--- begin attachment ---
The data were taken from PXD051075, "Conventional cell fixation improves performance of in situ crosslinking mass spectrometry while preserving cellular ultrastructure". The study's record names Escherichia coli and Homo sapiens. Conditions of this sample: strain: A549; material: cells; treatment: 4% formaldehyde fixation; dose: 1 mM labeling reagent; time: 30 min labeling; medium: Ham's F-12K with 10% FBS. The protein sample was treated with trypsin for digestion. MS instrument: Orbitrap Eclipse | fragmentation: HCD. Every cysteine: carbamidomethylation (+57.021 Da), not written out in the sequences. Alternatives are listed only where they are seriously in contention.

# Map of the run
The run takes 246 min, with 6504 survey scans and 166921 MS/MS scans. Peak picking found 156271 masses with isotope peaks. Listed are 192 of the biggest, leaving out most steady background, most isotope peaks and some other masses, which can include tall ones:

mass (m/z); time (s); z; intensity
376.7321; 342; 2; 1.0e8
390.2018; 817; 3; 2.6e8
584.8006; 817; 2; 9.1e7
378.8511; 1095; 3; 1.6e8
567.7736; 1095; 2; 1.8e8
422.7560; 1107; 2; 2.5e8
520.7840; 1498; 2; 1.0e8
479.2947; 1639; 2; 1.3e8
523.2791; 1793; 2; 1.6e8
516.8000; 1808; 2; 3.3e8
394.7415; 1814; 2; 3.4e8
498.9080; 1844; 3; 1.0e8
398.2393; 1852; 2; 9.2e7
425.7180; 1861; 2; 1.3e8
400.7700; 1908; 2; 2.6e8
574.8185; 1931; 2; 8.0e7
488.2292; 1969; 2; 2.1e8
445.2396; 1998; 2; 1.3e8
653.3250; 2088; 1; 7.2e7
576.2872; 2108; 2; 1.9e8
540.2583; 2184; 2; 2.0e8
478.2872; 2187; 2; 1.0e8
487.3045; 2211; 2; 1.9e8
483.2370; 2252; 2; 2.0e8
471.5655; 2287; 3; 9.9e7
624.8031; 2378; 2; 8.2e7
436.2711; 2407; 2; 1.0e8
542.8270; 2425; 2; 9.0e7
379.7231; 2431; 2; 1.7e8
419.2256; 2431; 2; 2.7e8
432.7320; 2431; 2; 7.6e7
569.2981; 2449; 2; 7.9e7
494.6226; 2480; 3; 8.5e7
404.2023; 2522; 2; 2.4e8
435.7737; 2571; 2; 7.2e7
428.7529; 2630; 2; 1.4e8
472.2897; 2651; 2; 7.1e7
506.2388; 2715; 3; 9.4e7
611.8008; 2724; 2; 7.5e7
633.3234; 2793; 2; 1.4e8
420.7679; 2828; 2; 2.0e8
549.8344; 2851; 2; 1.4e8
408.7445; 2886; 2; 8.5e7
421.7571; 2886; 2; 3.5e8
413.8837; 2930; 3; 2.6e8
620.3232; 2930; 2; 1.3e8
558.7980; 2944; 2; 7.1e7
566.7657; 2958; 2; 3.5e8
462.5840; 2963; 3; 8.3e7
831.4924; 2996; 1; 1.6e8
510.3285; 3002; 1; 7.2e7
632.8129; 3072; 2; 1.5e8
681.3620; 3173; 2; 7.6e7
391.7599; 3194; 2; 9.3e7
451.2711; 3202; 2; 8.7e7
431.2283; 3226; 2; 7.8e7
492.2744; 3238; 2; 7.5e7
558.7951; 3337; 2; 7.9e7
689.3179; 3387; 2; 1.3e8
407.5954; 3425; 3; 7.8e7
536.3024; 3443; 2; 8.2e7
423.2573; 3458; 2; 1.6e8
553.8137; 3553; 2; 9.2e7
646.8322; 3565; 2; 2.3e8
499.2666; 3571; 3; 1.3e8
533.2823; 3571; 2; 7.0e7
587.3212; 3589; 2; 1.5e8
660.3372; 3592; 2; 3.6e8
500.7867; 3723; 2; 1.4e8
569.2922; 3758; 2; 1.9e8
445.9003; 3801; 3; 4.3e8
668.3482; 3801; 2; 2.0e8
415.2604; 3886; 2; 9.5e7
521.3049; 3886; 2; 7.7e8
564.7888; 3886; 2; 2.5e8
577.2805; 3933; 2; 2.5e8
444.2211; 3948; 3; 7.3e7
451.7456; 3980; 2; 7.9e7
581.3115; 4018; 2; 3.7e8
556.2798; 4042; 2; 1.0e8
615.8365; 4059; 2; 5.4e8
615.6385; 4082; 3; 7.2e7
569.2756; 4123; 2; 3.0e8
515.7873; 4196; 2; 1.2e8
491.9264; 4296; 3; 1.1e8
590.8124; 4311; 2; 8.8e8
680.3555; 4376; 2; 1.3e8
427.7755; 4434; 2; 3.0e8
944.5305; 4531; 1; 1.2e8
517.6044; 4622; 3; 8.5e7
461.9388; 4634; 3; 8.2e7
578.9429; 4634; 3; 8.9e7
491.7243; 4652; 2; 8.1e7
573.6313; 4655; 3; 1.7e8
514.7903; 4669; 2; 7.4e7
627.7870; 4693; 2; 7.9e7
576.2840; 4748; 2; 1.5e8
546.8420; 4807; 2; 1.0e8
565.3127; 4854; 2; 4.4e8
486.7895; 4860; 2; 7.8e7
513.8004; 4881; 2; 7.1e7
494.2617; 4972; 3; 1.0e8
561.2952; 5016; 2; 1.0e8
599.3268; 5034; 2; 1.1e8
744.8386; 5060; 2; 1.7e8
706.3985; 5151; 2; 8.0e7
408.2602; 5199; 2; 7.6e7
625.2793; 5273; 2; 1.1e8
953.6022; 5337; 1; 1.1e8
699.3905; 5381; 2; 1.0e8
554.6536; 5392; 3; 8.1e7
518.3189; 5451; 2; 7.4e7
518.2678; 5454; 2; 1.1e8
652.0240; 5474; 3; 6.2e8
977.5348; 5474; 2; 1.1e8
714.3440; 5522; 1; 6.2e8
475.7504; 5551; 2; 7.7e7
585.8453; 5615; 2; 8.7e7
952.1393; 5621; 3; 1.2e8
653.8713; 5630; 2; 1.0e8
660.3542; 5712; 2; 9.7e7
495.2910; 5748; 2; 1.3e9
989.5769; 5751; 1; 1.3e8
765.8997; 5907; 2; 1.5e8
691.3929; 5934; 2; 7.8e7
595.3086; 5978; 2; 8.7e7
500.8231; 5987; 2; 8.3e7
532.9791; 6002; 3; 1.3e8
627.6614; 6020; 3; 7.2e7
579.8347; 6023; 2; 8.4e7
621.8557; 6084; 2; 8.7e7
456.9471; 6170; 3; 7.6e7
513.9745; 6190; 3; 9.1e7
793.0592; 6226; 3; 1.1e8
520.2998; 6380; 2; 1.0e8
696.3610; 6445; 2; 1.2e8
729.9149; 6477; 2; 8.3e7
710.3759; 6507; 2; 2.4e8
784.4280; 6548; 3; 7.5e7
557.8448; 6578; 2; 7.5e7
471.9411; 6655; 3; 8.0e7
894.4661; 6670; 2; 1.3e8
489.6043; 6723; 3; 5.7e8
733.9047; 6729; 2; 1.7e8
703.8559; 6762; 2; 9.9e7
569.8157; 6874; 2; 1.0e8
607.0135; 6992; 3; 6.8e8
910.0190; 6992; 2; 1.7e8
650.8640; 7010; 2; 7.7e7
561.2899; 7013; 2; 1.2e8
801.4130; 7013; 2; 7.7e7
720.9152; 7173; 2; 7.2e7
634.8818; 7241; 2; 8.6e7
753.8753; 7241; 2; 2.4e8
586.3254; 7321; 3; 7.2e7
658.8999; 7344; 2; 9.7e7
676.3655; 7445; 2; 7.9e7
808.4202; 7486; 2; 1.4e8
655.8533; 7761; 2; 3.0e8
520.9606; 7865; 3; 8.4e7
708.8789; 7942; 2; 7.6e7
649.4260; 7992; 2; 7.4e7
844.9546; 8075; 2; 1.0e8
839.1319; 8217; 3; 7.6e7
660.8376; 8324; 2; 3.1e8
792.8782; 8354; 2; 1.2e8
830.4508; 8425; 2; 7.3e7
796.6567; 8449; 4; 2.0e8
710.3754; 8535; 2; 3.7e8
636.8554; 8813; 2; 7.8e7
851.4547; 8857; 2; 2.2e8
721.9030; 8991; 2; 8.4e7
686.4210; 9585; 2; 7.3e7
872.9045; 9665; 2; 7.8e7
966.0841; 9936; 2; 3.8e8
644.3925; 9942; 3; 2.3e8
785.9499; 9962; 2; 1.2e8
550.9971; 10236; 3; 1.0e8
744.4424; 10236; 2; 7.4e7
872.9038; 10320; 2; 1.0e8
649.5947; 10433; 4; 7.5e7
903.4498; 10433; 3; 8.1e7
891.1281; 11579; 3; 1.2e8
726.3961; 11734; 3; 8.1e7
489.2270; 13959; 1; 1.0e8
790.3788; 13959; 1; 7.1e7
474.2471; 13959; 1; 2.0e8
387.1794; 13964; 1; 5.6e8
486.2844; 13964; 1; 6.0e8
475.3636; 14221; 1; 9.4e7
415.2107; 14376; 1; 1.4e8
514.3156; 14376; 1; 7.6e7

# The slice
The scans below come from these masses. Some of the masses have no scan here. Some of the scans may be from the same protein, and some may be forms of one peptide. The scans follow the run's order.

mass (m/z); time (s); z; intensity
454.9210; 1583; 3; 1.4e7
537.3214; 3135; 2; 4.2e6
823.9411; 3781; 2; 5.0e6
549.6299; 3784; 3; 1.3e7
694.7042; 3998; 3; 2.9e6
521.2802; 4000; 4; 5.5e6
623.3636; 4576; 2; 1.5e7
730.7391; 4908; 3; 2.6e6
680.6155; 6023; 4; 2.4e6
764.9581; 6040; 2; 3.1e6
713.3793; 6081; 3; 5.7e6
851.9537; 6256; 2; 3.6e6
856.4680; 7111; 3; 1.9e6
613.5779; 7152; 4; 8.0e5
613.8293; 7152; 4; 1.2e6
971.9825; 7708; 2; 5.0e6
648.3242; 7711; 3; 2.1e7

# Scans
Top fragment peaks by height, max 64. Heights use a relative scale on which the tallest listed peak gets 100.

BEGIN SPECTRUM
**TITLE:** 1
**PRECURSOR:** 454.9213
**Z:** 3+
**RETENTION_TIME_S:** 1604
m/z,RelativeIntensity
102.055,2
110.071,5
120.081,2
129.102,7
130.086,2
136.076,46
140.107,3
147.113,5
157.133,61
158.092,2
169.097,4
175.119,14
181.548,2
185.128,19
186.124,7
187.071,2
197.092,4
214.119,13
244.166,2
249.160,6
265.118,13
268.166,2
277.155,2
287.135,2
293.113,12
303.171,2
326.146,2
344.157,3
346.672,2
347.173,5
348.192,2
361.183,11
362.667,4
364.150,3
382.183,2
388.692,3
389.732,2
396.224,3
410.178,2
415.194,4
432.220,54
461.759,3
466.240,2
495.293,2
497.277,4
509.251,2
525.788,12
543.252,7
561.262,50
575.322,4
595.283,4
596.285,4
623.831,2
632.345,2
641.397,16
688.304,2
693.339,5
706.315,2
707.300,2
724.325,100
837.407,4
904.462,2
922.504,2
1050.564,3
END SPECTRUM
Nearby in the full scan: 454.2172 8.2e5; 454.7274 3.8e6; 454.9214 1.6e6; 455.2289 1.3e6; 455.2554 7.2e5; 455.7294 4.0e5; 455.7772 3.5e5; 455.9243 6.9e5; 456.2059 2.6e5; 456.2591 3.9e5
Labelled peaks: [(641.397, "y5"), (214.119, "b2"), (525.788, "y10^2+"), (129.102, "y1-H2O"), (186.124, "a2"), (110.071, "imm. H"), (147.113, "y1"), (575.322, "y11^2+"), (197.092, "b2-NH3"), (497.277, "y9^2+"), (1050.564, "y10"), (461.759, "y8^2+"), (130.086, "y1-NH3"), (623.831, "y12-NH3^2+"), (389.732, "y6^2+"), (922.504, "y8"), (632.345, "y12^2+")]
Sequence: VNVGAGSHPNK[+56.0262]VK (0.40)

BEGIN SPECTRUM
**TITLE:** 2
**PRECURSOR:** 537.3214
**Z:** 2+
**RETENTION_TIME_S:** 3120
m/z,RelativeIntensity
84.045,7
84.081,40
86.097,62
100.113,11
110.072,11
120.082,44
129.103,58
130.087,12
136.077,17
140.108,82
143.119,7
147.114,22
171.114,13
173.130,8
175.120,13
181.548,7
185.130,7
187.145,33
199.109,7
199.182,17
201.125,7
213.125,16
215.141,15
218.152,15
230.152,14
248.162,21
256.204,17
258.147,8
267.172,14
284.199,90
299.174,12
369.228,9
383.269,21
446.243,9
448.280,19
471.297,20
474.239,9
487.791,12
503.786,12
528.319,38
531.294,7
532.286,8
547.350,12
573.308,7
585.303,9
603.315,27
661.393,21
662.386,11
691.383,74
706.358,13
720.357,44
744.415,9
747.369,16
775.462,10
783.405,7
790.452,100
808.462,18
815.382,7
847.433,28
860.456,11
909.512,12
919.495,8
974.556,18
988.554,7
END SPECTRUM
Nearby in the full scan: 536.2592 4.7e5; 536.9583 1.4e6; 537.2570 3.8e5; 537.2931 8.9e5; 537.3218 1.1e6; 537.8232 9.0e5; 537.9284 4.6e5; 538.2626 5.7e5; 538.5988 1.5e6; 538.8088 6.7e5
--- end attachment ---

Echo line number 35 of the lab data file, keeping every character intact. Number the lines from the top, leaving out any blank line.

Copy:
432.7320; 2431; 2; 7.6e7